‘Safe’ levels of lead may not be that safe after all
Efforts to reduce lead exposure in the United States have been a good news-bad news affair -- and the bad-news side of the ledger just got a bit longer.
Although the removal of most lead from gasoline and paint in the United States has driven exposure levels down -- way down from levels seen 30 years ago -- new research sharply lowers the level of lead exposure that should be considered safe. And it expands the population of people who need to worry about the toxic chemical.
Concern about lead exposure has long focused on children, who can suffer mental impairment and later fertility problems at elevated levels. More recently, children with blood levels of lead long considered safe have been found more likely to suffer from attention deficit hyperactivity disorder.
Among adults, elevated levels of lead exposure have been found in recent years to raise the risk of high blood pressure and kidney disease. But now comes news that levels long considered safe for adults are linked to higher rates of death from stroke and heart attack. The latest study was published in the Sept. 26 issue of the American Heart Assn.'s journal, Circulation.
Researchers used a comprehensive national health survey of American adults to track 13,946 subjects for 12 years and looked at the relationship of blood lead levels and cause of death. They found that compared with adults with very low levels of lead in their blood, those with blood lead levels of 3.6 to 10 micrograms of lead per deciliter of blood were two and half times more likely to die of a heart attack, 89% more likely to die of stroke and 55% more likely to die of cardiovascular disease. The higher the blood lead levels, the greater the risk of death by stroke or heart attack.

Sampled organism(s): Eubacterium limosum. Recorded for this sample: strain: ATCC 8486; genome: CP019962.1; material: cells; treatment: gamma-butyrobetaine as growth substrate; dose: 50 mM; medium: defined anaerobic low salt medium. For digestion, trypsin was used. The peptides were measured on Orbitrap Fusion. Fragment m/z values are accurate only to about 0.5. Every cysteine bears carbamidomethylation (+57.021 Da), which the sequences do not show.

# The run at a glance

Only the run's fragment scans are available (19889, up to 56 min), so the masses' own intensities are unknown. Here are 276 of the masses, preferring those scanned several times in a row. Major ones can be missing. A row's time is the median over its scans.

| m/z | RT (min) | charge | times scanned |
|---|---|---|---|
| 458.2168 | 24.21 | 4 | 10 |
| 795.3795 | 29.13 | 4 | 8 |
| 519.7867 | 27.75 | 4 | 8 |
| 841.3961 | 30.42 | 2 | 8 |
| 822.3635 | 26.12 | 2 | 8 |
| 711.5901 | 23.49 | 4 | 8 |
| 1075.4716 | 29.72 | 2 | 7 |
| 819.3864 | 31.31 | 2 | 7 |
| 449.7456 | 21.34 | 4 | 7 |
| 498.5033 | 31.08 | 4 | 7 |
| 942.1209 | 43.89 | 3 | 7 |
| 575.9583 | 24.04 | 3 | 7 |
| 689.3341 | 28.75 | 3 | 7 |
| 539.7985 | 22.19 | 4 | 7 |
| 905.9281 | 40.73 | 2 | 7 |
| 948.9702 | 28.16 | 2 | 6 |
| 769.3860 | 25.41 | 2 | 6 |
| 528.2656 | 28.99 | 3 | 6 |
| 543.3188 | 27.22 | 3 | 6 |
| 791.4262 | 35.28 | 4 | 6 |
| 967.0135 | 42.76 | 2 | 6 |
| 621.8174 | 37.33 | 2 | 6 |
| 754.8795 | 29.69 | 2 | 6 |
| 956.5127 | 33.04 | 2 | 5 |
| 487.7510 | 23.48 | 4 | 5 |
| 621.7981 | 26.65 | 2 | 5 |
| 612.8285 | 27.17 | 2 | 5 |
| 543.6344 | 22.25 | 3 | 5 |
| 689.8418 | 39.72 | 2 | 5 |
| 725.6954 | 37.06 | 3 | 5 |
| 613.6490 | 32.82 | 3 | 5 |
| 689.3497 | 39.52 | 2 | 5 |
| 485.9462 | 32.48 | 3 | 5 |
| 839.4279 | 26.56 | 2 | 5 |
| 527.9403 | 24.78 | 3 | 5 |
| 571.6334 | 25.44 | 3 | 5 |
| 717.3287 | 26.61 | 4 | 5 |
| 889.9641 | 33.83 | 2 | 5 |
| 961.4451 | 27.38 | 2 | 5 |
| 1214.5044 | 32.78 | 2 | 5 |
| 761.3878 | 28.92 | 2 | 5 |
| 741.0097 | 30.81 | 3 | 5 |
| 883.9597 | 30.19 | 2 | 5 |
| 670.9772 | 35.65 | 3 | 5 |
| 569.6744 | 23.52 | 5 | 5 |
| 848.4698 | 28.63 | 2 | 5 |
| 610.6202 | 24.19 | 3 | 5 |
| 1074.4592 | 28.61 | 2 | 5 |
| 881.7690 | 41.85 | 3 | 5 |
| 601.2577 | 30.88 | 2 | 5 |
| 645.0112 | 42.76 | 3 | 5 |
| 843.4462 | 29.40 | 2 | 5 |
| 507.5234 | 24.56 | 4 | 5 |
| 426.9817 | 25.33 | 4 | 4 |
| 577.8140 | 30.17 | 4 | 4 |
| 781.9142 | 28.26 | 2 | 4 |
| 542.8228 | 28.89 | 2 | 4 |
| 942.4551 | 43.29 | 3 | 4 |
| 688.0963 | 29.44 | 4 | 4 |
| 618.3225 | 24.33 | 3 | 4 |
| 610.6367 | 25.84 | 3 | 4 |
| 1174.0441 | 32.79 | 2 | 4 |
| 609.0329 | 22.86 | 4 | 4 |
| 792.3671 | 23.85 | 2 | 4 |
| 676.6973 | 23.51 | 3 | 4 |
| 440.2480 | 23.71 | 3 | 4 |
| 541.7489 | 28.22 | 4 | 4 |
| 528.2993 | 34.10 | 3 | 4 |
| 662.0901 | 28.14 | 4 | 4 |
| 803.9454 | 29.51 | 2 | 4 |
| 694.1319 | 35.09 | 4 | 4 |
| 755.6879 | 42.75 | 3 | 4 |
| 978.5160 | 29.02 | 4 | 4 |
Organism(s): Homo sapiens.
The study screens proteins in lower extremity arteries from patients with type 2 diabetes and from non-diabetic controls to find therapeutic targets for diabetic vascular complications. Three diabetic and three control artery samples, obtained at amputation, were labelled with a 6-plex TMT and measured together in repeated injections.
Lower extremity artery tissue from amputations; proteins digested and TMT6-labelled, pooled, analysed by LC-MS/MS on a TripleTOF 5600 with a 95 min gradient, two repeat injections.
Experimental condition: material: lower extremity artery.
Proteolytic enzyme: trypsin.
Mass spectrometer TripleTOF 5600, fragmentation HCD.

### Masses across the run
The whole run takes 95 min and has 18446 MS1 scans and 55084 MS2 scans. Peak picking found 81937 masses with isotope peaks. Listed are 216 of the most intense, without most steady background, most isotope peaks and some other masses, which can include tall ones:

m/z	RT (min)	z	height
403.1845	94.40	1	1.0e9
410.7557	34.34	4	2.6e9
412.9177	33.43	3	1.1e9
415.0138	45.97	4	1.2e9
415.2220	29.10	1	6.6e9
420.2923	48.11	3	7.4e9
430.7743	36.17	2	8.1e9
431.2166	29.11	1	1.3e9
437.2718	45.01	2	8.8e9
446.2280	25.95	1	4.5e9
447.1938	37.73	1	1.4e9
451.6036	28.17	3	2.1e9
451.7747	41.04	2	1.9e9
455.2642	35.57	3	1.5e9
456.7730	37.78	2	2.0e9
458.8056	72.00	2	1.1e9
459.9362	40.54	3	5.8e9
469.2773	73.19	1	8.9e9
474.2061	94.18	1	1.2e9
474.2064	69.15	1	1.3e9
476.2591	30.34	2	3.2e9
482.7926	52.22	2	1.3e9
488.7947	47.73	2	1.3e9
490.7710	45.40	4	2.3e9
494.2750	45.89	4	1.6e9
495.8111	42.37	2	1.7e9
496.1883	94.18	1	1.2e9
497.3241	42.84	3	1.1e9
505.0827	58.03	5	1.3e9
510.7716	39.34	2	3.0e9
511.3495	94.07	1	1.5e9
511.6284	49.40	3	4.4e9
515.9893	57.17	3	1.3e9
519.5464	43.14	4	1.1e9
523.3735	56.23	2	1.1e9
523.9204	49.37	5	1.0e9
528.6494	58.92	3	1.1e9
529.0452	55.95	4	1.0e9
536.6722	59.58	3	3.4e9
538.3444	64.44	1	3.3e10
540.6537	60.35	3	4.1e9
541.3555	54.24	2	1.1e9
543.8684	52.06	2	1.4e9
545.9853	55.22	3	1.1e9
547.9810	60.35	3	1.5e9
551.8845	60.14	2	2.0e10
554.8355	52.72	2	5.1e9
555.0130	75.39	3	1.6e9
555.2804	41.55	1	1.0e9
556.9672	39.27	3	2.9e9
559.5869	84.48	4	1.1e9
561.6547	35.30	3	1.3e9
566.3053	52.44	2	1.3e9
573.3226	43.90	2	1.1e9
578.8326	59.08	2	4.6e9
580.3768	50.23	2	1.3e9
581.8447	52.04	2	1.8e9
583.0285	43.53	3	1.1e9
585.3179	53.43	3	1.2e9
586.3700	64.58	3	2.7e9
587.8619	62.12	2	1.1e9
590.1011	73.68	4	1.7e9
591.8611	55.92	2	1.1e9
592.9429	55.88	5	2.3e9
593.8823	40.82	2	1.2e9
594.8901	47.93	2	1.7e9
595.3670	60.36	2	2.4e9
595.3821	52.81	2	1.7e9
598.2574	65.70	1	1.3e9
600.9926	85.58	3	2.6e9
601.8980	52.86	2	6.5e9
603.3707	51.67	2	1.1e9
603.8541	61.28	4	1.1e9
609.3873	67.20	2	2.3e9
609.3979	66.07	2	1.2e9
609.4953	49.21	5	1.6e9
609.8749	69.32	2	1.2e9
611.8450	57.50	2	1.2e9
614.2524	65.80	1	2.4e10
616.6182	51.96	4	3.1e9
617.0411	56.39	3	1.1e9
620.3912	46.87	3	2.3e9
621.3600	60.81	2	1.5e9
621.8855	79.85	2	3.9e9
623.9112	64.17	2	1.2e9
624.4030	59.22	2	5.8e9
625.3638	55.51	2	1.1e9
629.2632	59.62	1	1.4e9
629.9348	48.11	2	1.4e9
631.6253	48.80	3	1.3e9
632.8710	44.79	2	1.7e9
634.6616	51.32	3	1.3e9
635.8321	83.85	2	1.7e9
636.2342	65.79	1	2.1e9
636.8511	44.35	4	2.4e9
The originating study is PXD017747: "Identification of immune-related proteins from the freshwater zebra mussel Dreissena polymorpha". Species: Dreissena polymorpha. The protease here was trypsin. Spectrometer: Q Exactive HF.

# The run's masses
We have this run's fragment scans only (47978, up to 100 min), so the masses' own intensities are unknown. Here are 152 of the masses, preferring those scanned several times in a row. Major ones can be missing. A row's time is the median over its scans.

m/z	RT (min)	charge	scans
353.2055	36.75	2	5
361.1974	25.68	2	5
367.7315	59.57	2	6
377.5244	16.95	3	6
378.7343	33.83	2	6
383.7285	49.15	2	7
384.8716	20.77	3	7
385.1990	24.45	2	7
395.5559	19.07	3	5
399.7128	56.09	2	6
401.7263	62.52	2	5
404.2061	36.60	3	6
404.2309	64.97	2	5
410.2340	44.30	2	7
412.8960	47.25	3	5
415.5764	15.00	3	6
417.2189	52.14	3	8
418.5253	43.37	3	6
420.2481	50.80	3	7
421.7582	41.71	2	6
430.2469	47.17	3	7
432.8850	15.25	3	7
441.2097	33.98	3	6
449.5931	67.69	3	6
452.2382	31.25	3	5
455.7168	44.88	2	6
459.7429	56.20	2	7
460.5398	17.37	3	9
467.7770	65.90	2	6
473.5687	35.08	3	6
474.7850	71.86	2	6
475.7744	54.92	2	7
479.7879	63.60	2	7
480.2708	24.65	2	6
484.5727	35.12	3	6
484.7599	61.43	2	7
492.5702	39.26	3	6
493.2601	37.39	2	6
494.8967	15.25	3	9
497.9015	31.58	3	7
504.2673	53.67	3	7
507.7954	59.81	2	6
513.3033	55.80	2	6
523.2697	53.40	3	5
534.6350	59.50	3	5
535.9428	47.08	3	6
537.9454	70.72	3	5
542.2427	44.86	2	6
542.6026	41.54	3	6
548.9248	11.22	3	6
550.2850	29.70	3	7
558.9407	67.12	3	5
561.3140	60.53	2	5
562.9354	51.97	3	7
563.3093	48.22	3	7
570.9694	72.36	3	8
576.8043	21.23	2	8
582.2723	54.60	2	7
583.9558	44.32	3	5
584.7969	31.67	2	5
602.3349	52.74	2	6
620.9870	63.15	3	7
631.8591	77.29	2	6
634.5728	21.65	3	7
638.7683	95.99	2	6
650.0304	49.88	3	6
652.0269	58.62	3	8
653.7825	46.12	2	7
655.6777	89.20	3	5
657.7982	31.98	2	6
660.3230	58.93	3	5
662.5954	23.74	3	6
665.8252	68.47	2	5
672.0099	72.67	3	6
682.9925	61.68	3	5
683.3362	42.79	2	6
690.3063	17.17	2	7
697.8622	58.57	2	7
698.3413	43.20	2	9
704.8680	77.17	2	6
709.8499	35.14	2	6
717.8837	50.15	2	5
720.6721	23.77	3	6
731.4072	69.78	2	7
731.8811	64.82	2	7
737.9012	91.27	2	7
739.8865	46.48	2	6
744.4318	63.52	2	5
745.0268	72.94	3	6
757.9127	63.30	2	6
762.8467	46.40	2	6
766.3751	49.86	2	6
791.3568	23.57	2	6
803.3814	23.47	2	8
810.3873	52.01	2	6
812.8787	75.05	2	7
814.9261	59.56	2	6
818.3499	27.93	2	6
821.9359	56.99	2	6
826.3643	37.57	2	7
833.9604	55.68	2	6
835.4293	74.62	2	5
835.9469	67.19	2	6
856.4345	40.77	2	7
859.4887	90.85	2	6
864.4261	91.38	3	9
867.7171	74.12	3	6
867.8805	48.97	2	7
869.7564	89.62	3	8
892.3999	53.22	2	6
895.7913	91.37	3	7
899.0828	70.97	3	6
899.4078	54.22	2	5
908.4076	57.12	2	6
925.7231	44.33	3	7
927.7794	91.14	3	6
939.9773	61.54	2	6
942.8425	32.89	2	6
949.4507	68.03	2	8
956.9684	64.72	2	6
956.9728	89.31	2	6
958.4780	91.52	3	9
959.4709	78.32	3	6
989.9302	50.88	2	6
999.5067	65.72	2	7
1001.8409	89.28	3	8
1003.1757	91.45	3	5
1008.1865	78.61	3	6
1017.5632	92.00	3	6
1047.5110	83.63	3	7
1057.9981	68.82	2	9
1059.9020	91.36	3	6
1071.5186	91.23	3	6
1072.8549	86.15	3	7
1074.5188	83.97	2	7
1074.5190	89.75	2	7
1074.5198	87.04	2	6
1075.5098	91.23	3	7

The dangers of lead held steady across all socioeconomic classes and ethnic and racial groups, and between men and women.
Study authors acknowledged that they were unsure how lead in the blood impaired cardiovascular functioning. But they surmised that it might be linked to an earlier finding: that lead exposure stresses the kidneys’ ability to filter blood. Lead may also alter the delicate hormonal chemistry that keeps veins and arteries in good tone, the authors wrote.
Federal standards, however, don’t reflect the new research. Although almost 4 in 10 Americans between 1999 and 2002 had blood lead levels in the newly identified danger range, the Occupational Safety and Health Administration, the federal agency that regulates toxic exposures in workplaces, considers up to 40 micrograms of lead per deciliter of blood to be safe for adults. And recommendations from the Centers for Disease Control and Prevention allow for up to 10 micrograms per deciliter for women of childbearing age.
Paul Muntner, an epidemiologist at Tulane University and one of the study’s authors, says the findings suggest strongly that the federal government should revisit the limits of lead exposure it considers safe for adults. In total, about 120 occupations -- including roofing, shipbuilding, auto manufacturing and printing -- can bring workers in contact with high levels of lead.
For individuals, Muntner adds, the study underscores that every small bit of prevention is worth the trouble. Worried consumers can purchase lead-detection kits from hardware stores.